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The Tailor of Panama (1996)

por John le Carré

Outros autores: Ver a secção outros autores.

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2,865254,936 (3.41)46
An English tailor working in Panama is hired by the British government as a spy because of his contacts at the highest level. He proceeds to tailor his reports the way he creates his suits, giving the client what he wants, and the result is tragicomedy.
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Mostrando 1-5 de 24 (seguinte | mostrar todos)
So So. ( )
  SteveMcI | Jan 26, 2024 |
"You know what you are going to get when you pick up a Le Carré novel" i wrote after reading The Russian House last year. Now I am not so sure after reading [The Tailor of Panama]published in 1996. In previous books I have read, le Carré's stories are set in the culture of operational British Spies, with just as much attention paid to office politics as to the adventures of the spies themselves. Usually any violence or assassinations take place outside of the narrative and it is the effect these events have on the professional spies controlling their operatives, that are important to the narrative. Certainly the British spies are very much old school in fact many of them went to the same school; you know the ones that produce many of our Tory politicians. They all play the game however ruthless it maybe, in a rather closed world, seemingly for the good of the country, they are honourable men doing their best and although the reader might pick up a wiff of irony he will not encounter the satire which permeates The Tailor of Panama.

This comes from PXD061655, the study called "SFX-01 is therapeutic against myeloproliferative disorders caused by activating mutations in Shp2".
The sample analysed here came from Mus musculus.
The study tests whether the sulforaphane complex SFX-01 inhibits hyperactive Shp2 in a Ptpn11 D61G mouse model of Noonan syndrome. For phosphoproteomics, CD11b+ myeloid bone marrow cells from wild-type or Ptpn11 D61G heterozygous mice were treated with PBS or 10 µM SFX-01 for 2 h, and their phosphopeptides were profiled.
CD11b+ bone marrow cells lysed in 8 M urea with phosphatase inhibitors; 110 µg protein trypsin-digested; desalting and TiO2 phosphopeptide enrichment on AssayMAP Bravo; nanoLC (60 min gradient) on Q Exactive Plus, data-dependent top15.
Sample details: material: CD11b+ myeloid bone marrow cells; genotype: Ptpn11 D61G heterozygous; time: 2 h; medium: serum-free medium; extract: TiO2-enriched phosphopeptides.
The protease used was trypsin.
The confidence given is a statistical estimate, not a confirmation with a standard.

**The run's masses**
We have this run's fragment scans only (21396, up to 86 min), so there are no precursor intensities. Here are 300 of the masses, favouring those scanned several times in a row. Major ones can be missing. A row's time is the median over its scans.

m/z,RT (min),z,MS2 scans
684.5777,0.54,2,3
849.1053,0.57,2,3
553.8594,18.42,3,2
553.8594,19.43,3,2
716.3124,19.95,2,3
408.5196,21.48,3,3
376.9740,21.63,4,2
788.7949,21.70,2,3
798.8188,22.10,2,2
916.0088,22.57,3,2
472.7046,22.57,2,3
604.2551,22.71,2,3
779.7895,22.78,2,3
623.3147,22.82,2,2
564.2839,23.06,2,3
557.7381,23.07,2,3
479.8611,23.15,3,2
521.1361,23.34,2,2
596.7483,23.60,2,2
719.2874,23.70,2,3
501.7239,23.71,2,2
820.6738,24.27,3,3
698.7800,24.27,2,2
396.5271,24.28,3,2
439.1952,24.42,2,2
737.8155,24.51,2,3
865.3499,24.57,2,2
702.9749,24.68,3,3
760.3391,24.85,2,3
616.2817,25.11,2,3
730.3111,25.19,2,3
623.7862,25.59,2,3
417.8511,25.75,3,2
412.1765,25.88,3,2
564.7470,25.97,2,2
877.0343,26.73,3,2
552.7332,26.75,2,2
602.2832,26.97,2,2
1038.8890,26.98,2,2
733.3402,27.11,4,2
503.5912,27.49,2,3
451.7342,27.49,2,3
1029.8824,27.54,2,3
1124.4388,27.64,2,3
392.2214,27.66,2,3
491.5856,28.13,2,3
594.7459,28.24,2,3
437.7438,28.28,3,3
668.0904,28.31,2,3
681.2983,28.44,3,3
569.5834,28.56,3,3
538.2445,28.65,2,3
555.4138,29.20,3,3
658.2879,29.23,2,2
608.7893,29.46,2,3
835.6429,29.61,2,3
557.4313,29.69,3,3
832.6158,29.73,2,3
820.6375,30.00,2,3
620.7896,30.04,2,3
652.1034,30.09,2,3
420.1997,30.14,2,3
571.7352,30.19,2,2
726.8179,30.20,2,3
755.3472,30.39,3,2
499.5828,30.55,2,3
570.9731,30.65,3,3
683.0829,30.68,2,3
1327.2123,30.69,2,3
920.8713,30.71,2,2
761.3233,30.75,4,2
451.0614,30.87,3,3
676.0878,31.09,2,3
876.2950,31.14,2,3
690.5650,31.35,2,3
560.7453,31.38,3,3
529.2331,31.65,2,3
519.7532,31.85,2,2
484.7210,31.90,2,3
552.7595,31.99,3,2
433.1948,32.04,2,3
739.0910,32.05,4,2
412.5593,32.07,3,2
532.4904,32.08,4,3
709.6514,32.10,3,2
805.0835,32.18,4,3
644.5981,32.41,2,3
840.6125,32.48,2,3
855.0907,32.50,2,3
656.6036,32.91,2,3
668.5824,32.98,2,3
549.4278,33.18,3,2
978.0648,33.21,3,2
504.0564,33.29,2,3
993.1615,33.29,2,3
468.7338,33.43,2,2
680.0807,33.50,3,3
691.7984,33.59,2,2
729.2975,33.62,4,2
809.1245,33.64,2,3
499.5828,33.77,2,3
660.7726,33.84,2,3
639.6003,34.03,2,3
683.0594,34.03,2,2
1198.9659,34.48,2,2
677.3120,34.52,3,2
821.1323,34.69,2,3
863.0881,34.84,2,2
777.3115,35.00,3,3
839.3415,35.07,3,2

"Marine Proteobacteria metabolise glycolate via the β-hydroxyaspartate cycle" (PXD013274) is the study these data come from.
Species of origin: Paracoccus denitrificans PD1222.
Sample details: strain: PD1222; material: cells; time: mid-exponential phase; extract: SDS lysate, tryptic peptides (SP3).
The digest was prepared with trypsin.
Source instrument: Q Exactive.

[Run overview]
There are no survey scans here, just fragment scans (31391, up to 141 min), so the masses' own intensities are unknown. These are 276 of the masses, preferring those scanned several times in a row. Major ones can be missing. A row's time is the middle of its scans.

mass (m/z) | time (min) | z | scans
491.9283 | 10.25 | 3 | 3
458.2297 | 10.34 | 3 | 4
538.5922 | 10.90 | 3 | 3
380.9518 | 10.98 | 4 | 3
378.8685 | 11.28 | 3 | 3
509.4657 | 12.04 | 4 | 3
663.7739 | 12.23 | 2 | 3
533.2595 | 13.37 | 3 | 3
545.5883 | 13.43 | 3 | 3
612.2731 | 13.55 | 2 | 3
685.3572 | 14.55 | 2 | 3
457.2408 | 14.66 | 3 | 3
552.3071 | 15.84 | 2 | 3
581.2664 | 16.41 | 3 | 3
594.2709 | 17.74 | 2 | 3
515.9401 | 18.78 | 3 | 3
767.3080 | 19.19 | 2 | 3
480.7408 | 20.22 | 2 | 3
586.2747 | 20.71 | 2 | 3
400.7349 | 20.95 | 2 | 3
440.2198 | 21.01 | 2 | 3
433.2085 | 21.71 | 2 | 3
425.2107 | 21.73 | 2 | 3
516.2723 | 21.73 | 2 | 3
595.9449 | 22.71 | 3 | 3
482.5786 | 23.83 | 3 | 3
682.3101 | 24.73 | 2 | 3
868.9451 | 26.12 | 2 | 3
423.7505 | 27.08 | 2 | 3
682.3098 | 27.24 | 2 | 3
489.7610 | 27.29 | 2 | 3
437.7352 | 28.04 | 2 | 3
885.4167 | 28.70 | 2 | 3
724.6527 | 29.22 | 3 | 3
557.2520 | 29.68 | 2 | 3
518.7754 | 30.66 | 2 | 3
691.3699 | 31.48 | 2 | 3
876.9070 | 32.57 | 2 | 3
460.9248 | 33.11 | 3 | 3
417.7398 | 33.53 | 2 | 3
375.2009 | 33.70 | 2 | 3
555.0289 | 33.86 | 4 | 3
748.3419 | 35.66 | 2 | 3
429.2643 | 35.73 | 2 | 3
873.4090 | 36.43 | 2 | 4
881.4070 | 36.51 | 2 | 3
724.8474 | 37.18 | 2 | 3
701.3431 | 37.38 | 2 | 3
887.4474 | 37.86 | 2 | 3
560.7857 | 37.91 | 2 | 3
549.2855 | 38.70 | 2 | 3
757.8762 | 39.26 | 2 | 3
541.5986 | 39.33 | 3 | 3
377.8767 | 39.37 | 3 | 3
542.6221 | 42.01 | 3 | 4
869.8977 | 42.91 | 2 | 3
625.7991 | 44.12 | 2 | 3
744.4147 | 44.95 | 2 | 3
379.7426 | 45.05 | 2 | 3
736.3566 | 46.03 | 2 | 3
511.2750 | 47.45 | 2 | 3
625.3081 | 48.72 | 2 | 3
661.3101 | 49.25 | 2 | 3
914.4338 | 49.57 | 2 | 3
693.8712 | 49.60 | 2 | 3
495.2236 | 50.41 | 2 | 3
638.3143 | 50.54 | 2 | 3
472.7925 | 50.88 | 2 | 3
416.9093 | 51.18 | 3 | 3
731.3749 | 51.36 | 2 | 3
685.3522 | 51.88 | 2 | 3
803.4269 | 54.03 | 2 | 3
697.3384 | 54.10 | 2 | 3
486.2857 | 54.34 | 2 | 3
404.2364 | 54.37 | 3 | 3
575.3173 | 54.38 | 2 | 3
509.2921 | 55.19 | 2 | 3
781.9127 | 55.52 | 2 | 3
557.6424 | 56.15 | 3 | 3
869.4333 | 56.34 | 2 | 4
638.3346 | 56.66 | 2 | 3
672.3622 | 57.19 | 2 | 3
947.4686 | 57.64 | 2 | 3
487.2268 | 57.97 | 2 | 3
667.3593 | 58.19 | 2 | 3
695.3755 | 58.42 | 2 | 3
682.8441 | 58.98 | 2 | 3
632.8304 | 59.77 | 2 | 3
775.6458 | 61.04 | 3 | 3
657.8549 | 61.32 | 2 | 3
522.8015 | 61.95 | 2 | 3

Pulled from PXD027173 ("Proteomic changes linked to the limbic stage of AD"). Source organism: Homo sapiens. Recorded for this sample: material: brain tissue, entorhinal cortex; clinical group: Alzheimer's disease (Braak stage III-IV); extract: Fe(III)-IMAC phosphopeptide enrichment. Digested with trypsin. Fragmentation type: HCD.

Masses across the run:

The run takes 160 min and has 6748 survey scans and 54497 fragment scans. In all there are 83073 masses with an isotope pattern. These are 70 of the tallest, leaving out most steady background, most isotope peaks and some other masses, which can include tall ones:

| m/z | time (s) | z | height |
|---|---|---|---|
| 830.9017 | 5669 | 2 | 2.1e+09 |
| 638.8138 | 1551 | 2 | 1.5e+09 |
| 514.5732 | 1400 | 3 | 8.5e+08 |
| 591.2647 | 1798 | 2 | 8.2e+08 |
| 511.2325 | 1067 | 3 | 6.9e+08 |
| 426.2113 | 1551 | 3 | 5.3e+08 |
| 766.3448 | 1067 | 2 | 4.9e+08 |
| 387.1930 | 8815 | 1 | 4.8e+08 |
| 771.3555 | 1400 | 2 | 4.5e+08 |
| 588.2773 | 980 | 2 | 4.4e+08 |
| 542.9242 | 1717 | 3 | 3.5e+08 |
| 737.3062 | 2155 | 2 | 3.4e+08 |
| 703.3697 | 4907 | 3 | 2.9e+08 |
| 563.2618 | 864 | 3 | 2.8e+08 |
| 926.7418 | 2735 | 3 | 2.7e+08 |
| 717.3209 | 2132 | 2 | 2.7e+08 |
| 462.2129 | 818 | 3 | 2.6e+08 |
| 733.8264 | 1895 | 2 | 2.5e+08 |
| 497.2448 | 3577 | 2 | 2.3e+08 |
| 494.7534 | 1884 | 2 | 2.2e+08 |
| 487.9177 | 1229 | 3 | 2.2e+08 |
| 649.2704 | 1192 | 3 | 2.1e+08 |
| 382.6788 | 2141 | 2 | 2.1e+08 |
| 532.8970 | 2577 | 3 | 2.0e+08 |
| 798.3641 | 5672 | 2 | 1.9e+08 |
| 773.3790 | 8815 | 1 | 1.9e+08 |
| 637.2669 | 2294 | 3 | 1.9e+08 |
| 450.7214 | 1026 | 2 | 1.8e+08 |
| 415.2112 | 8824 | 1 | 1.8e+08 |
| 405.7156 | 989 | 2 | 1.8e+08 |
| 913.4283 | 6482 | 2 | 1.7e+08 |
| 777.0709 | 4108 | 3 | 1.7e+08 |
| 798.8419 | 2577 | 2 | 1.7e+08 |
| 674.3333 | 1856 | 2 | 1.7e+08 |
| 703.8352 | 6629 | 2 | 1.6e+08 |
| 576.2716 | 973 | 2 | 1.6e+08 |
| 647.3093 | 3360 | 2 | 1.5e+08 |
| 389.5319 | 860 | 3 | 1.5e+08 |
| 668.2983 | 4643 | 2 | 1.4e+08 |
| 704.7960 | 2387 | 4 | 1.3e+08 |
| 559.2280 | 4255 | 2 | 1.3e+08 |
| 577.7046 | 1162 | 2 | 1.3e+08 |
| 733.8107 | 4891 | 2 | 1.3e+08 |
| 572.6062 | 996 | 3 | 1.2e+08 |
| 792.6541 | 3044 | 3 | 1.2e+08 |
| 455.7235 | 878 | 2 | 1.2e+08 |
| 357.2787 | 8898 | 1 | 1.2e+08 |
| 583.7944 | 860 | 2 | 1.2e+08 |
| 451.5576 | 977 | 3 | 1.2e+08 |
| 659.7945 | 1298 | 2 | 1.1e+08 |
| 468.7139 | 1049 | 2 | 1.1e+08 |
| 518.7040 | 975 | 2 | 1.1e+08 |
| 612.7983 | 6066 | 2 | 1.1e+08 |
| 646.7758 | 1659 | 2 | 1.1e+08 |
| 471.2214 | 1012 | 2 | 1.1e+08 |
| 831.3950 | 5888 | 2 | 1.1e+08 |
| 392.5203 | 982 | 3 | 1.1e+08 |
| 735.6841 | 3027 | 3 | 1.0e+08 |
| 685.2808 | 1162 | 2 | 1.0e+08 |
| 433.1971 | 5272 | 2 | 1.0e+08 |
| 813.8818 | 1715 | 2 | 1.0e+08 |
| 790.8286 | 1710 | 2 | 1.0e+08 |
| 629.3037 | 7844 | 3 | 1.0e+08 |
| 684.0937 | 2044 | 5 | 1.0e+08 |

Harry Pendel is the Tailor of Panama working as a bespoke tailor in the city of Panama. A refugee from Saville Row in London he has established a very British institutional clothing store for those people with money who want to buy the best suits in town. Most of the top politicians are dressed by Harry Pendel and he routinely travels to the President of Panama's residence to fit him out. He is a model employer and his premises cater to cloth and flatter all the men who want the best, however Harry is in debt, a bad investment in an upcountry rice farm has drained his resources. Le Carré's character portrait of Harry Pendel and his world is masterly, his ability to flatter his customers, but also command their respect makes for an entertaining first few chapters. His position as an outsider with a way in to the heady political machinations of Panama city, along with his money problems make him a perfect target for the British Intelligence Services. Andrew Osnard newly posted to the British Embassy sees his chance to enhance his career and make a lot of money.

Harry takes some persuading, but Osnard soon has him hooked and from then on the adventures begin in a highly sexed up world of political manoeuvring. There are assassination attempts, suicides, femme fatales, revolutionaries and counter revolutionaries with Harry at the centre of it all. The Americans, the Japanese, the Chinese are all vying to ensure they can control their access to the Panama canal. The press barons in England and America are working behind the scenes, while officers in the British Intelligence service are thinking of ways to make money.